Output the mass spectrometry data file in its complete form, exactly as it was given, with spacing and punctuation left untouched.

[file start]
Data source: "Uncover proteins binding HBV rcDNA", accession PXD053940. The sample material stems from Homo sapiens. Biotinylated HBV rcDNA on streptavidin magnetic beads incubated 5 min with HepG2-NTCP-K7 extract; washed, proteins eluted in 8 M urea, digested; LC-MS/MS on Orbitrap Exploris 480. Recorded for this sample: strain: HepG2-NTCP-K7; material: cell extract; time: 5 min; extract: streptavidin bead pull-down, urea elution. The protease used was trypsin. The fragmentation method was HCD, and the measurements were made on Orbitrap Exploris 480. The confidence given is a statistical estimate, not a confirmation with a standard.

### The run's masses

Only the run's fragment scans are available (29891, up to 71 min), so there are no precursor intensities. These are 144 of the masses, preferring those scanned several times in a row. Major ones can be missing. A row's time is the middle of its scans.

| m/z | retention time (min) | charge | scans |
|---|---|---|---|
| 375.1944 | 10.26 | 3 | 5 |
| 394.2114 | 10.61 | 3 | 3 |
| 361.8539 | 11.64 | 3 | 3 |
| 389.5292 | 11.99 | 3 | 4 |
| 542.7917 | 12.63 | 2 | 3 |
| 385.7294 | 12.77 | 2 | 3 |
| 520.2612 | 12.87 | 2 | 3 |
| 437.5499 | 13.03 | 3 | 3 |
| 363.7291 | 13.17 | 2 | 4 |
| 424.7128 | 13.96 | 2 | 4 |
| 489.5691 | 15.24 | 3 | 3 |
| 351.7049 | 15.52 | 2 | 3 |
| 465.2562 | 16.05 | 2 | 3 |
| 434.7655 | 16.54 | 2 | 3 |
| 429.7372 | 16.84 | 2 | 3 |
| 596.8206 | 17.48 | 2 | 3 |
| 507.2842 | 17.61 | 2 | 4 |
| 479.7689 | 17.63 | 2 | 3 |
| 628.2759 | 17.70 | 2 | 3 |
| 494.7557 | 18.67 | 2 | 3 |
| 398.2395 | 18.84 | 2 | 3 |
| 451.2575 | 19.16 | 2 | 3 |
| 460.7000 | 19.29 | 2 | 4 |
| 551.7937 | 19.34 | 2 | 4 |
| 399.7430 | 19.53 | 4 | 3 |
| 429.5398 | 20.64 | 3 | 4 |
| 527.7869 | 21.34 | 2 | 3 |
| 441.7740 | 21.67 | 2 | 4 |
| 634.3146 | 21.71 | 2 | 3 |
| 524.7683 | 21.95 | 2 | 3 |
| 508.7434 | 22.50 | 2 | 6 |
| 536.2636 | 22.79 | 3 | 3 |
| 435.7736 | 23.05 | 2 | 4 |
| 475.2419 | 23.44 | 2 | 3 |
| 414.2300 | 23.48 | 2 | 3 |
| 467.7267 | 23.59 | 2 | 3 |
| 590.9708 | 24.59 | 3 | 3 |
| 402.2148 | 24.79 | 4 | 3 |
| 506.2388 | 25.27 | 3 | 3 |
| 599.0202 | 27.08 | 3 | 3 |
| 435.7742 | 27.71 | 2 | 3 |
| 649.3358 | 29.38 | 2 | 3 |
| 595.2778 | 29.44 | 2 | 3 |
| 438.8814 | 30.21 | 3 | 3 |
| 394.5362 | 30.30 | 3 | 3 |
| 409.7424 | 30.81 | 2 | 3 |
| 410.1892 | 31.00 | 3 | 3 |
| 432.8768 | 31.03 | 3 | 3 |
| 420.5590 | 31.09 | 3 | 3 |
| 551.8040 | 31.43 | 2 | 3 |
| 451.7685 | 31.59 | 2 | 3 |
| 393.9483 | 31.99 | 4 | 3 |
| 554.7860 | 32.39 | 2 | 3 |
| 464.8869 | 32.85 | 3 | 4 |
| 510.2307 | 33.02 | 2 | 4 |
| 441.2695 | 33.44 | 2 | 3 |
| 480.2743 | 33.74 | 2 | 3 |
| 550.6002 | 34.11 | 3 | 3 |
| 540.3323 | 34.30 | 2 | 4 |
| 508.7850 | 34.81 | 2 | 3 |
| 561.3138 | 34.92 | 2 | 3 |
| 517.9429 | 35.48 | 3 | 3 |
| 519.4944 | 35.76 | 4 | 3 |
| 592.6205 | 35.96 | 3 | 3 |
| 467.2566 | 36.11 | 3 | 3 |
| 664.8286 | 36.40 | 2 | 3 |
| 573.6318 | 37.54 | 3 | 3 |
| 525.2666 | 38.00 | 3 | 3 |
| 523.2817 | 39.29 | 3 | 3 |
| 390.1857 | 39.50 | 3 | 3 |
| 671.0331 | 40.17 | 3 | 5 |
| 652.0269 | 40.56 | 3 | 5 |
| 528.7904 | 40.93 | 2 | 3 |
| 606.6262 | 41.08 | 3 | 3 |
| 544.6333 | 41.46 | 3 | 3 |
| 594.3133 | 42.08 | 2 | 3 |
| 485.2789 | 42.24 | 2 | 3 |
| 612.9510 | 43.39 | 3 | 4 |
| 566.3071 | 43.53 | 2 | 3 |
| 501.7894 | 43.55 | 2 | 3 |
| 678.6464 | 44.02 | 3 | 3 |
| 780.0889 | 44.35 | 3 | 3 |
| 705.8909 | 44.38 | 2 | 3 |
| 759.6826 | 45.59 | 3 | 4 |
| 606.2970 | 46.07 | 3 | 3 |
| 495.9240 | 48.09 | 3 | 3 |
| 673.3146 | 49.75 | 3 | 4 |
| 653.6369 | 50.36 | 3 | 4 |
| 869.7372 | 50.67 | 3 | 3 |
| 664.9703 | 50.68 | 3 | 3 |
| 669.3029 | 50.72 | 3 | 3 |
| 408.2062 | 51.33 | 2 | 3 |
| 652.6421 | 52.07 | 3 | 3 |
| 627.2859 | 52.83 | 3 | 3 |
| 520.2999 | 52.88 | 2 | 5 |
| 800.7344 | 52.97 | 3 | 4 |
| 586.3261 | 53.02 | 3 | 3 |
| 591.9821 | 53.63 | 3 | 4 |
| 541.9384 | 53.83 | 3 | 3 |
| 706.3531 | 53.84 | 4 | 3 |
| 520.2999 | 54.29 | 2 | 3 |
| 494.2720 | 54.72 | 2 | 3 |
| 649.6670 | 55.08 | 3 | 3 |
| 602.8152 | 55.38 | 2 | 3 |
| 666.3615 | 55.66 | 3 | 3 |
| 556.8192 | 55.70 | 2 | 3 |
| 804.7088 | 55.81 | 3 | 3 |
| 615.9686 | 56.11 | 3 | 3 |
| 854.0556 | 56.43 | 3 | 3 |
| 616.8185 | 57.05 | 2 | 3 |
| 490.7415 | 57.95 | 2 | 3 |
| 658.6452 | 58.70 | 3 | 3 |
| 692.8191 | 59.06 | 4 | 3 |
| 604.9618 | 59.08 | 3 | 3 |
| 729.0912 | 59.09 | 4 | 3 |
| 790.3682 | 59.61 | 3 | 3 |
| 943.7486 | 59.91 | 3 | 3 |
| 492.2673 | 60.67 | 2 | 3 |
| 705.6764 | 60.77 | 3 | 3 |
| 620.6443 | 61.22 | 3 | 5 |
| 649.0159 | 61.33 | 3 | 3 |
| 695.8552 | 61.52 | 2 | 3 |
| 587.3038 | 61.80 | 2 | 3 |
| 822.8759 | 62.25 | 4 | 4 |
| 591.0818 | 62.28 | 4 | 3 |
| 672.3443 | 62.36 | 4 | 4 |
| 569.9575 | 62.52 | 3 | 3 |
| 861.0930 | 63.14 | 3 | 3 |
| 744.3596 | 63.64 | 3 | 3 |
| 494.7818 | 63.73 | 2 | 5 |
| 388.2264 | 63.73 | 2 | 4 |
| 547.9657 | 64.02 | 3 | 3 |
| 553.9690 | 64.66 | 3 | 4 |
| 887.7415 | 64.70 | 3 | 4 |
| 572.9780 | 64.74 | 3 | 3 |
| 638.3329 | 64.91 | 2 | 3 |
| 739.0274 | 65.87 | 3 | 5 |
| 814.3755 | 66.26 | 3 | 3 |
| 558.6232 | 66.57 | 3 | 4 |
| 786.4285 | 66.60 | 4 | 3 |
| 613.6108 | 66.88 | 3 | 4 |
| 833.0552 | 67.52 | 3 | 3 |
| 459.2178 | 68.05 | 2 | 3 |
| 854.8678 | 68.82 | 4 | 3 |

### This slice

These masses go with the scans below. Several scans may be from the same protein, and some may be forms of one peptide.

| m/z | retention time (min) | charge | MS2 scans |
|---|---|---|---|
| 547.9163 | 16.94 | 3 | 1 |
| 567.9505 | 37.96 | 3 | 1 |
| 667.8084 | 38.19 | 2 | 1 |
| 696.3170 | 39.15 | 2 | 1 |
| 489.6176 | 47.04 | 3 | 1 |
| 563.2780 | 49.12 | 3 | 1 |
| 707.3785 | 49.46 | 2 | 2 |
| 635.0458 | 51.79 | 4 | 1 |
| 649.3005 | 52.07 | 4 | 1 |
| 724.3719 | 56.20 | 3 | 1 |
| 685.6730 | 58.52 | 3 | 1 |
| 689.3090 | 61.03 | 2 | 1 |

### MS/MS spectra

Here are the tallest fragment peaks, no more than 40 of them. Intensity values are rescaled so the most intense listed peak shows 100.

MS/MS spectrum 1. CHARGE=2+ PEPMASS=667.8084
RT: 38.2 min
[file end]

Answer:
Data source: "Uncover proteins binding HBV rcDNA", accession PXD053940. The sample material stems from Homo sapiens. Biotinylated HBV rcDNA on streptavidin magnetic beads incubated 5 min with HepG2-NTCP-K7 extract; washed, proteins eluted in 8 M urea, digested; LC-MS/MS on Orbitrap Exploris 480. Recorded for this sample: strain: HepG2-NTCP-K7; material: cell extract; time: 5 min; extract: streptavidin bead pull-down, urea elution. The protease used was trypsin. The fragmentation method was HCD, and the measurements were made on Orbitrap Exploris 480. The confidence given is a statistical estimate, not a confirmation with a standard.

### The run's masses

Only the run's fragment scans are available (29891, up to 71 min), so there are no precursor intensities. These are 144 of the masses, preferring those scanned several times in a row. Major ones can be missing. A row's time is the middle of its scans.

| m/z | retention time (min) | charge | scans |
|---|---|---|---|
| 375.1944 | 10.26 | 3 | 5 |
| 394.2114 | 10.61 | 3 | 3 |
| 361.8539 | 11.64 | 3 | 3 |
| 389.5292 | 11.99 | 3 | 4 |
| 542.7917 | 12.63 | 2 | 3 |
| 385.7294 | 12.77 | 2 | 3 |
| 520.2612 | 12.87 | 2 | 3 |
| 437.5499 | 13.03 | 3 | 3 |
| 363.7291 | 13.17 | 2 | 4 |
| 424.7128 | 13.96 | 2 | 4 |
| 489.5691 | 15.24 | 3 | 3 |
| 351.7049 | 15.52 | 2 | 3 |
| 465.2562 | 16.05 | 2 | 3 |
| 434.7655 | 16.54 | 2 | 3 |
| 429.7372 | 16.84 | 2 | 3 |
| 596.8206 | 17.48 | 2 | 3 |
| 507.2842 | 17.61 | 2 | 4 |
| 479.7689 | 17.63 | 2 | 3 |
| 628.2759 | 17.70 | 2 | 3 |
| 494.7557 | 18.67 | 2 | 3 |
| 398.2395 | 18.84 | 2 | 3 |
| 451.2575 | 19.16 | 2 | 3 |
| 460.7000 | 19.29 | 2 | 4 |
| 551.7937 | 19.34 | 2 | 4 |
| 399.7430 | 19.53 | 4 | 3 |
| 429.5398 | 20.64 | 3 | 4 |
| 527.7869 | 21.34 | 2 | 3 |
| 441.7740 | 21.67 | 2 | 4 |
| 634.3146 | 21.71 | 2 | 3 |
| 524.7683 | 21.95 | 2 | 3 |
| 508.7434 | 22.50 | 2 | 6 |
| 536.2636 | 22.79 | 3 | 3 |
| 435.7736 | 23.05 | 2 | 4 |
| 475.2419 | 23.44 | 2 | 3 |
| 414.2300 | 23.48 | 2 | 3 |
| 467.7267 | 23.59 | 2 | 3 |
| 590.9708 | 24.59 | 3 | 3 |
| 402.2148 | 24.79 | 4 | 3 |
| 506.2388 | 25.27 | 3 | 3 |
| 599.0202 | 27.08 | 3 | 3 |
| 435.7742 | 27.71 | 2 | 3 |
| 649.3358 | 29.38 | 2 | 3 |
| 595.2778 | 29.44 | 2 | 3 |
| 438.8814 | 30.21 | 3 | 3 |
| 394.5362 | 30.30 | 3 | 3 |
| 409.7424 | 30.81 | 2 | 3 |
| 410.1892 | 31.00 | 3 | 3 |
| 432.8768 | 31.03 | 3 | 3 |
| 420.5590 | 31.09 | 3 | 3 |
| 551.8040 | 31.43 | 2 | 3 |
| 451.7685 | 31.59 | 2 | 3 |
| 393.9483 | 31.99 | 4 | 3 |
| 554.7860 | 32.39 | 2 | 3 |
| 464.8869 | 32.85 | 3 | 4 |
| 510.2307 | 33.02 | 2 | 4 |
| 441.2695 | 33.44 | 2 | 3 |
| 480.2743 | 33.74 | 2 | 3 |
| 550.6002 | 34.11 | 3 | 3 |
| 540.3323 | 34.30 | 2 | 4 |
| 508.7850 | 34.81 | 2 | 3 |
| 561.3138 | 34.92 | 2 | 3 |
| 517.9429 | 35.48 | 3 | 3 |
| 519.4944 | 35.76 | 4 | 3 |
| 592.6205 | 35.96 | 3 | 3 |
| 467.2566 | 36.11 | 3 | 3 |
| 664.8286 | 36.40 | 2 | 3 |
| 573.6318 | 37.54 | 3 | 3 |
| 525.2666 | 38.00 | 3 | 3 |
| 523.2817 | 39.29 | 3 | 3 |
| 390.1857 | 39.50 | 3 | 3 |
| 671.0331 | 40.17 | 3 | 5 |
| 652.0269 | 40.56 | 3 | 5 |
| 528.7904 | 40.93 | 2 | 3 |
| 606.6262 | 41.08 | 3 | 3 |
| 544.6333 | 41.46 | 3 | 3 |
| 594.3133 | 42.08 | 2 | 3 |
| 485.2789 | 42.24 | 2 | 3 |
| 612.9510 | 43.39 | 3 | 4 |
| 566.3071 | 43.53 | 2 | 3 |
| 501.7894 | 43.55 | 2 | 3 |
| 678.6464 | 44.02 | 3 | 3 |
| 780.0889 | 44.35 | 3 | 3 |
| 705.8909 | 44.38 | 2 | 3 |
| 759.6826 | 45.59 | 3 | 4 |
| 606.2970 | 46.07 | 3 | 3 |
| 495.9240 | 48.09 | 3 | 3 |
| 673.3146 | 49.75 | 3 | 4 |
| 653.6369 | 50.36 | 3 | 4 |
| 869.7372 | 50.67 | 3 | 3 |
| 664.9703 | 50.68 | 3 | 3 |
| 669.3029 | 50.72 | 3 | 3 |
| 408.2062 | 51.33 | 2 | 3 |
| 652.6421 | 52.07 | 3 | 3 |
| 627.2859 | 52.83 | 3 | 3 |
| 520.2999 | 52.88 | 2 | 5 |
| 800.7344 | 52.97 | 3 | 4 |
| 586.3261 | 53.02 | 3 | 3 |
| 591.9821 | 53.63 | 3 | 4 |
| 541.9384 | 53.83 | 3 | 3 |
| 706.3531 | 53.84 | 4 | 3 |
| 520.2999 | 54.29 | 2 | 3 |
| 494.2720 | 54.72 | 2 | 3 |
| 649.6670 | 55.08 | 3 | 3 |
| 602.8152 | 55.38 | 2 | 3 |
| 666.3615 | 55.66 | 3 | 3 |
| 556.8192 | 55.70 | 2 | 3 |
| 804.7088 | 55.81 | 3 | 3 |
| 615.9686 | 56.11 | 3 | 3 |
| 854.0556 | 56.43 | 3 | 3 |
| 616.8185 | 57.05 | 2 | 3 |
| 490.7415 | 57.95 | 2 | 3 |
| 658.6452 | 58.70 | 3 | 3 |
| 692.8191 | 59.06 | 4 | 3 |
| 604.9618 | 59.08 | 3 | 3 |
| 729.0912 | 59.09 | 4 | 3 |
| 790.3682 | 59.61 | 3 | 3 |
| 943.7486 | 59.91 | 3 | 3 |
| 492.2673 | 60.67 | 2 | 3 |
| 705.6764 | 60.77 | 3 | 3 |
| 620.6443 | 61.22 | 3 | 5 |
| 649.0159 | 61.33 | 3 | 3 |
| 695.8552 | 61.52 | 2 | 3 |
| 587.3038 | 61.80 | 2 | 3 |
| 822.8759 | 62.25 | 4 | 4 |
| 591.0818 | 62.28 | 4 | 3 |
| 672.3443 | 62.36 | 4 | 4 |
| 569.9575 | 62.52 | 3 | 3 |
| 861.0930 | 63.14 | 3 | 3 |
| 744.3596 | 63.64 | 3 | 3 |
| 494.7818 | 63.73 | 2 | 5 |
| 388.2264 | 63.73 | 2 | 4 |
| 547.9657 | 64.02 | 3 | 3 |
| 553.9690 | 64.66 | 3 | 4 |
| 887.7415 | 64.70 | 3 | 4 |
| 572.9780 | 64.74 | 3 | 3 |
| 638.3329 | 64.91 | 2 | 3 |
| 739.0274 | 65.87 | 3 | 5 |
| 814.3755 | 66.26 | 3 | 3 |
| 558.6232 | 66.57 | 3 | 4 |
| 786.4285 | 66.60 | 4 | 3 |
| 613.6108 | 66.88 | 3 | 4 |
| 833.0552 | 67.52 | 3 | 3 |
| 459.2178 | 68.05 | 2 | 3 |
| 854.8678 | 68.82 | 4 | 3 |

### This slice

These masses go with the scans below. Several scans may be from the same protein, and some may be forms of one peptide.

| m/z | retention time (min) | charge | MS2 scans |
|---|---|---|---|
| 547.9163 | 16.94 | 3 | 1 |
| 567.9505 | 37.96 | 3 | 1 |
| 667.8084 | 38.19 | 2 | 1 |
| 696.3170 | 39.15 | 2 | 1 |
| 489.6176 | 47.04 | 3 | 1 |
| 563.2780 | 49.12 | 3 | 1 |
| 707.3785 | 49.46 | 2 | 2 |
| 635.0458 | 51.79 | 4 | 1 |
| 649.3005 | 52.07 | 4 | 1 |
| 724.3719 | 56.20 | 3 | 1 |
| 685.6730 | 58.52 | 3 | 1 |
| 689.3090 | 61.03 | 2 | 1 |

### MS/MS spectra

Here are the tallest fragment peaks, no more than 40 of them. Intensity values are rescaled so the most intense listed peak shows 100.

MS/MS spectrum 1. CHARGE=2+ PEPMASS=667.8084
RT: 38.2 min